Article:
Or almost always, anyway. For an act that was assembled for decidedly non-artistic purposes, the Monkees have come to enjoy a somewhat perplexing level of purist cachet. This is definitely true in 2024, when you can find plenty of people who are willing to earnestly argue that the Monkees belong in the Rock and Roll Hall of Fame, and it was also true in the '80s; from the moment the New Monkees were announced, the very idea of such a thing provoked sky-high spurts of lava-hot rage from Monkees fans who simply could not believe that anyone could do such a thing. To hear the New Monkees tell it (again, in that oral history), there was even a sort of cold war between the two groups.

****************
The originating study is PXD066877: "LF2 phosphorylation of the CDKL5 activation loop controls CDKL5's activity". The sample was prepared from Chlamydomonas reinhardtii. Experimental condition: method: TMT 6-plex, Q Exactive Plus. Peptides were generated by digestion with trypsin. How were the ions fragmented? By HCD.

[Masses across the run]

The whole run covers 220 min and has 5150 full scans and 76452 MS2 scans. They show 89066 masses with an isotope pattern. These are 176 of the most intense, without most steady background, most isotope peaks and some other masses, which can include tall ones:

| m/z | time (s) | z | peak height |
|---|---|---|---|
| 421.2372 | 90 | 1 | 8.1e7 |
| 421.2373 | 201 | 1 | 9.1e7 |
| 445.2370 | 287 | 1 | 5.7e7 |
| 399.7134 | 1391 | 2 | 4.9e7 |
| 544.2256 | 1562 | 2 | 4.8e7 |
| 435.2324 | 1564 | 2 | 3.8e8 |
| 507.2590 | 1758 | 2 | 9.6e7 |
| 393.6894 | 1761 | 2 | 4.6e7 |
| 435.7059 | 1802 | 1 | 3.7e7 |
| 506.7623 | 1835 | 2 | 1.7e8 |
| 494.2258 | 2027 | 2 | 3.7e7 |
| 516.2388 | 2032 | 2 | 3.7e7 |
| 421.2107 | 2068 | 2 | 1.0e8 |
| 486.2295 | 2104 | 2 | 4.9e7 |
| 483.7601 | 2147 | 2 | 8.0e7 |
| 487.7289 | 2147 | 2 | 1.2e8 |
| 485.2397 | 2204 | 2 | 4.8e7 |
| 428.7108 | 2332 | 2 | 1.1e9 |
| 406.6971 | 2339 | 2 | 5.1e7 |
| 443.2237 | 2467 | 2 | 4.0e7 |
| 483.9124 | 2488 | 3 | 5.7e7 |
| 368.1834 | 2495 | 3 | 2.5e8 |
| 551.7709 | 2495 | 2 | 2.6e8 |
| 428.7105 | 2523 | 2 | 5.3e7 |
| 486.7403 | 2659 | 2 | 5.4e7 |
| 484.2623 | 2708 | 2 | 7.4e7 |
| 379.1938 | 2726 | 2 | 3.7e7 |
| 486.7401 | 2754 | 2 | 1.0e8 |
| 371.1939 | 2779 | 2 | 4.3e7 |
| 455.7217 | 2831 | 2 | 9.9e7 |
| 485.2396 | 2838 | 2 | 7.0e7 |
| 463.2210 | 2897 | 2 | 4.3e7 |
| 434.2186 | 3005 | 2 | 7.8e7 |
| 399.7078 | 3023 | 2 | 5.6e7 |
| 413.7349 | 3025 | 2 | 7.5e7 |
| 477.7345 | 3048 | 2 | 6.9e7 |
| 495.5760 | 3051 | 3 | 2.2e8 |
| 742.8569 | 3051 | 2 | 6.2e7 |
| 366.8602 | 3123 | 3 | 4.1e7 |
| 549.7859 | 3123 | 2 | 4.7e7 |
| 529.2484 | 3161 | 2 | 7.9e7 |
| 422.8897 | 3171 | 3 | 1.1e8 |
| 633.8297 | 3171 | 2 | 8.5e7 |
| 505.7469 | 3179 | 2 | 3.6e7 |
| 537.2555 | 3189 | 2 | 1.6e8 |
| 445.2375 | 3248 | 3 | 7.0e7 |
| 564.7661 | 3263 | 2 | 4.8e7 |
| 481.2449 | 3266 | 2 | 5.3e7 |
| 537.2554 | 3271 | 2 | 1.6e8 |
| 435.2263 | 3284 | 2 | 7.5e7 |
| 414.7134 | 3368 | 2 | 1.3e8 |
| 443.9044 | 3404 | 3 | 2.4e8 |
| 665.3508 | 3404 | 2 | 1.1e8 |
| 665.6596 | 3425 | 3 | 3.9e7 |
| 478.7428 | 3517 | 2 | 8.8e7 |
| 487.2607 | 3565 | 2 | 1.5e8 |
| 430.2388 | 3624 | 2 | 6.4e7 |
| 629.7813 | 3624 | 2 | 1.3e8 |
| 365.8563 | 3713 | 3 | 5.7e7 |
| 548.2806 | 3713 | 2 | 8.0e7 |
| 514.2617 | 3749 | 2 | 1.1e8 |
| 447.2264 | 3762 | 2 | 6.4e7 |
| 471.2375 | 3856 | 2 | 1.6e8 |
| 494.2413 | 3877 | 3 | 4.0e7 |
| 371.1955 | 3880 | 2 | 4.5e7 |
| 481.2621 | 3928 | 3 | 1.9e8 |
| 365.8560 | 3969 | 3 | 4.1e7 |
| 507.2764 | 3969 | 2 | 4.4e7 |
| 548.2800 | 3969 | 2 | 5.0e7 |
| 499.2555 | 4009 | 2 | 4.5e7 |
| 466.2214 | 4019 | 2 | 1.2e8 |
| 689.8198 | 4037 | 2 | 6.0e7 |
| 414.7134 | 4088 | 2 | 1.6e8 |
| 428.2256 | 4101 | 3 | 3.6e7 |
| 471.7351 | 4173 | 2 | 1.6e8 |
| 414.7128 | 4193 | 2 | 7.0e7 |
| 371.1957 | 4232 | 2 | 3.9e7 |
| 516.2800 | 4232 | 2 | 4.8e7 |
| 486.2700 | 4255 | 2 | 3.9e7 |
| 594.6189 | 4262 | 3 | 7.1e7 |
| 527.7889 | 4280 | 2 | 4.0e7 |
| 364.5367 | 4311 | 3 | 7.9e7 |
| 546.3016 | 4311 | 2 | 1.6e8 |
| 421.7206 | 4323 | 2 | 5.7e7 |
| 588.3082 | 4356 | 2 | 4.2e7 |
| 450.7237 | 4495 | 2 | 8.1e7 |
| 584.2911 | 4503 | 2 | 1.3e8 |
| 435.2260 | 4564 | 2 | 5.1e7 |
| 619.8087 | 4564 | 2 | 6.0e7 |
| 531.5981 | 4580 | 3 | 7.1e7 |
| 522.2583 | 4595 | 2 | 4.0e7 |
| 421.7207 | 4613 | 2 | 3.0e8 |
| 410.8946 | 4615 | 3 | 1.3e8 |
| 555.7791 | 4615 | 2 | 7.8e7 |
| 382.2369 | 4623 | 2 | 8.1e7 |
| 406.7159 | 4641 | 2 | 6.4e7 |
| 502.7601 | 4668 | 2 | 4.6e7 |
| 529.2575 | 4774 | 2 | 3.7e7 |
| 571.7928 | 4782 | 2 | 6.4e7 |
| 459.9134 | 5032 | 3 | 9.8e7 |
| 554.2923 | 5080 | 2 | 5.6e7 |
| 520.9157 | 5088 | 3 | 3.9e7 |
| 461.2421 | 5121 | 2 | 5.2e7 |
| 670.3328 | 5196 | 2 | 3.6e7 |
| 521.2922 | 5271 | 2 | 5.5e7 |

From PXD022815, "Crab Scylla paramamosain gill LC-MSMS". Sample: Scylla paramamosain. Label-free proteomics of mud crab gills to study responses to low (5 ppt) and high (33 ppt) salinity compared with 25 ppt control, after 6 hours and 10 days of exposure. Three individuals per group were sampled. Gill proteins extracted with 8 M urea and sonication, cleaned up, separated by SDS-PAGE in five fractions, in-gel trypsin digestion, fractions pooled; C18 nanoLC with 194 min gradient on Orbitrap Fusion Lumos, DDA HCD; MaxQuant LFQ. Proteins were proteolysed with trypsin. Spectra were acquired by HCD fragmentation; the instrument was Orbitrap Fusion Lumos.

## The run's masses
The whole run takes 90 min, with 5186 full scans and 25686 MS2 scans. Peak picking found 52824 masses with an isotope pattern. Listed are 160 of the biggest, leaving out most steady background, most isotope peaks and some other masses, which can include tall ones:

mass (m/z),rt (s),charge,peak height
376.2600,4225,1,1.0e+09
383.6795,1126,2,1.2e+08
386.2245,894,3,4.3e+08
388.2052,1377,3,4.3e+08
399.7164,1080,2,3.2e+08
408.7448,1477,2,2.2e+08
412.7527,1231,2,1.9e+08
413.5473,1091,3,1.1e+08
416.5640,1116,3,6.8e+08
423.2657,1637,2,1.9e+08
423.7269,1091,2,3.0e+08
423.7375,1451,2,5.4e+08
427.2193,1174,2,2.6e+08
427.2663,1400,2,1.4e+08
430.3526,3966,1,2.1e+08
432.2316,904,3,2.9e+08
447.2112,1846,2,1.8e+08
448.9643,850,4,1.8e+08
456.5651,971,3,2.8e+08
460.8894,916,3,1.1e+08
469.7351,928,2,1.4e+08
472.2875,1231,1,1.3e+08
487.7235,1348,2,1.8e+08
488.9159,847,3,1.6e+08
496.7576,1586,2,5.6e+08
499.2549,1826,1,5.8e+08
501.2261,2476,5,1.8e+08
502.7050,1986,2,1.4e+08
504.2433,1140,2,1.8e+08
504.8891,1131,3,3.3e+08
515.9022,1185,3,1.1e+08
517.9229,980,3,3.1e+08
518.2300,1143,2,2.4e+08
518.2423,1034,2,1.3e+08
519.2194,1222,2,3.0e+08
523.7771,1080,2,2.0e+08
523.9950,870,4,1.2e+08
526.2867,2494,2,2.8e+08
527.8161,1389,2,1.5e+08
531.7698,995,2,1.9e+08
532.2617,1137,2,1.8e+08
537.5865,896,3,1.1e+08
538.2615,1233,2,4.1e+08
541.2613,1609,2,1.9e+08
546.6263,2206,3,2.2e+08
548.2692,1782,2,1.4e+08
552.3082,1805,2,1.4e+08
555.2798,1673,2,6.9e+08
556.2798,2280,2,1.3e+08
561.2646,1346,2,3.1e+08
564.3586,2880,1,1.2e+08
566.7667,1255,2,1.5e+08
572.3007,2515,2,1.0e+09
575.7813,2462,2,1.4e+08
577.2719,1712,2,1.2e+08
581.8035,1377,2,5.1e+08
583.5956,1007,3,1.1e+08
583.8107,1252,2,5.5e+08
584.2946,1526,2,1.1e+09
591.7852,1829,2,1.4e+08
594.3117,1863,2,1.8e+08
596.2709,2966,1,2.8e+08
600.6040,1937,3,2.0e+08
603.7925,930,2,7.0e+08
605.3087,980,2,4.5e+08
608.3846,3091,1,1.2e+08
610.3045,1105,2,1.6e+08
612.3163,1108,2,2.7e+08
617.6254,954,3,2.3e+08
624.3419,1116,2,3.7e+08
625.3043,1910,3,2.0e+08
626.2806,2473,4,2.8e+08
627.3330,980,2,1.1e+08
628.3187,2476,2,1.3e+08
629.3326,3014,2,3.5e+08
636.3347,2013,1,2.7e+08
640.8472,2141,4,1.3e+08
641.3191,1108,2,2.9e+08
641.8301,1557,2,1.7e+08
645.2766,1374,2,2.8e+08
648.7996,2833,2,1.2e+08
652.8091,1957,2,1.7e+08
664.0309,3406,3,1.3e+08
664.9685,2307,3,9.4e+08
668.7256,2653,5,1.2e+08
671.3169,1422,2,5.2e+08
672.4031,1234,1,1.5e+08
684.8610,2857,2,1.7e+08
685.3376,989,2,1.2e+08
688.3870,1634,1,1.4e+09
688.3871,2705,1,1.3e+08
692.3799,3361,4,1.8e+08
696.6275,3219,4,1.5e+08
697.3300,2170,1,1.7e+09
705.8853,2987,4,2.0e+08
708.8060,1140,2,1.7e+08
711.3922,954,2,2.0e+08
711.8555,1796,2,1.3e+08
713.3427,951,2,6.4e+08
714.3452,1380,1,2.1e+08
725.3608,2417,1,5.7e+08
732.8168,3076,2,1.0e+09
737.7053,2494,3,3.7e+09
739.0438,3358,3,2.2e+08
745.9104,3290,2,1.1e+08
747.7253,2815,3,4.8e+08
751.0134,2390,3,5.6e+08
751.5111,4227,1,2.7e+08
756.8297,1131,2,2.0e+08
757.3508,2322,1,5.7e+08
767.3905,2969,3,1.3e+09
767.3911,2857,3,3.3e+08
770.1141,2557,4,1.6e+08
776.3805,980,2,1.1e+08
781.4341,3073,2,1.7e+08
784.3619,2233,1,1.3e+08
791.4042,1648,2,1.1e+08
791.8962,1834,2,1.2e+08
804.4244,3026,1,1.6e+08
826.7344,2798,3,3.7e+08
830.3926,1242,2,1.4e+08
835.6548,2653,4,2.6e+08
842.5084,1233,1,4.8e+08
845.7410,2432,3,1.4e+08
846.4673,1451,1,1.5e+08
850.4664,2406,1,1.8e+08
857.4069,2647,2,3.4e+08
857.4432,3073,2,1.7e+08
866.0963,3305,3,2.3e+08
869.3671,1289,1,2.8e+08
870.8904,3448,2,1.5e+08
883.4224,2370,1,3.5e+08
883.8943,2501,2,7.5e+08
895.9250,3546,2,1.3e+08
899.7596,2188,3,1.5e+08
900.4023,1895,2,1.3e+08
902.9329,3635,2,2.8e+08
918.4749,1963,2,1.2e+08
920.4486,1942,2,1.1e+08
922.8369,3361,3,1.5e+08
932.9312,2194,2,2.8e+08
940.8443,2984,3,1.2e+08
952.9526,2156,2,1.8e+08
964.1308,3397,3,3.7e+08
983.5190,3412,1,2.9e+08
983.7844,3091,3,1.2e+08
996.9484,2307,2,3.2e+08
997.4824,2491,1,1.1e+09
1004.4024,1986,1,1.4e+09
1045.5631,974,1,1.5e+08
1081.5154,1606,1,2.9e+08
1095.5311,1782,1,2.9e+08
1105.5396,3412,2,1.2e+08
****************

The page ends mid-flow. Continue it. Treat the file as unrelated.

This is all very silly. The Monkees were cobbled together by people who wanted to make money by capitalizing on a phenomenon; the New Monkees fit the same description. I can understand rolling your eyes at the idea, but getting angry about it? There are lots of hobbies people can choose to take up, and all of them are more productive than mailing death threats to four guys who were offered a job and agreed to take it. Yes, the New Monkees should have known on some level what they were in for when they signed their contracts, but still. Come on.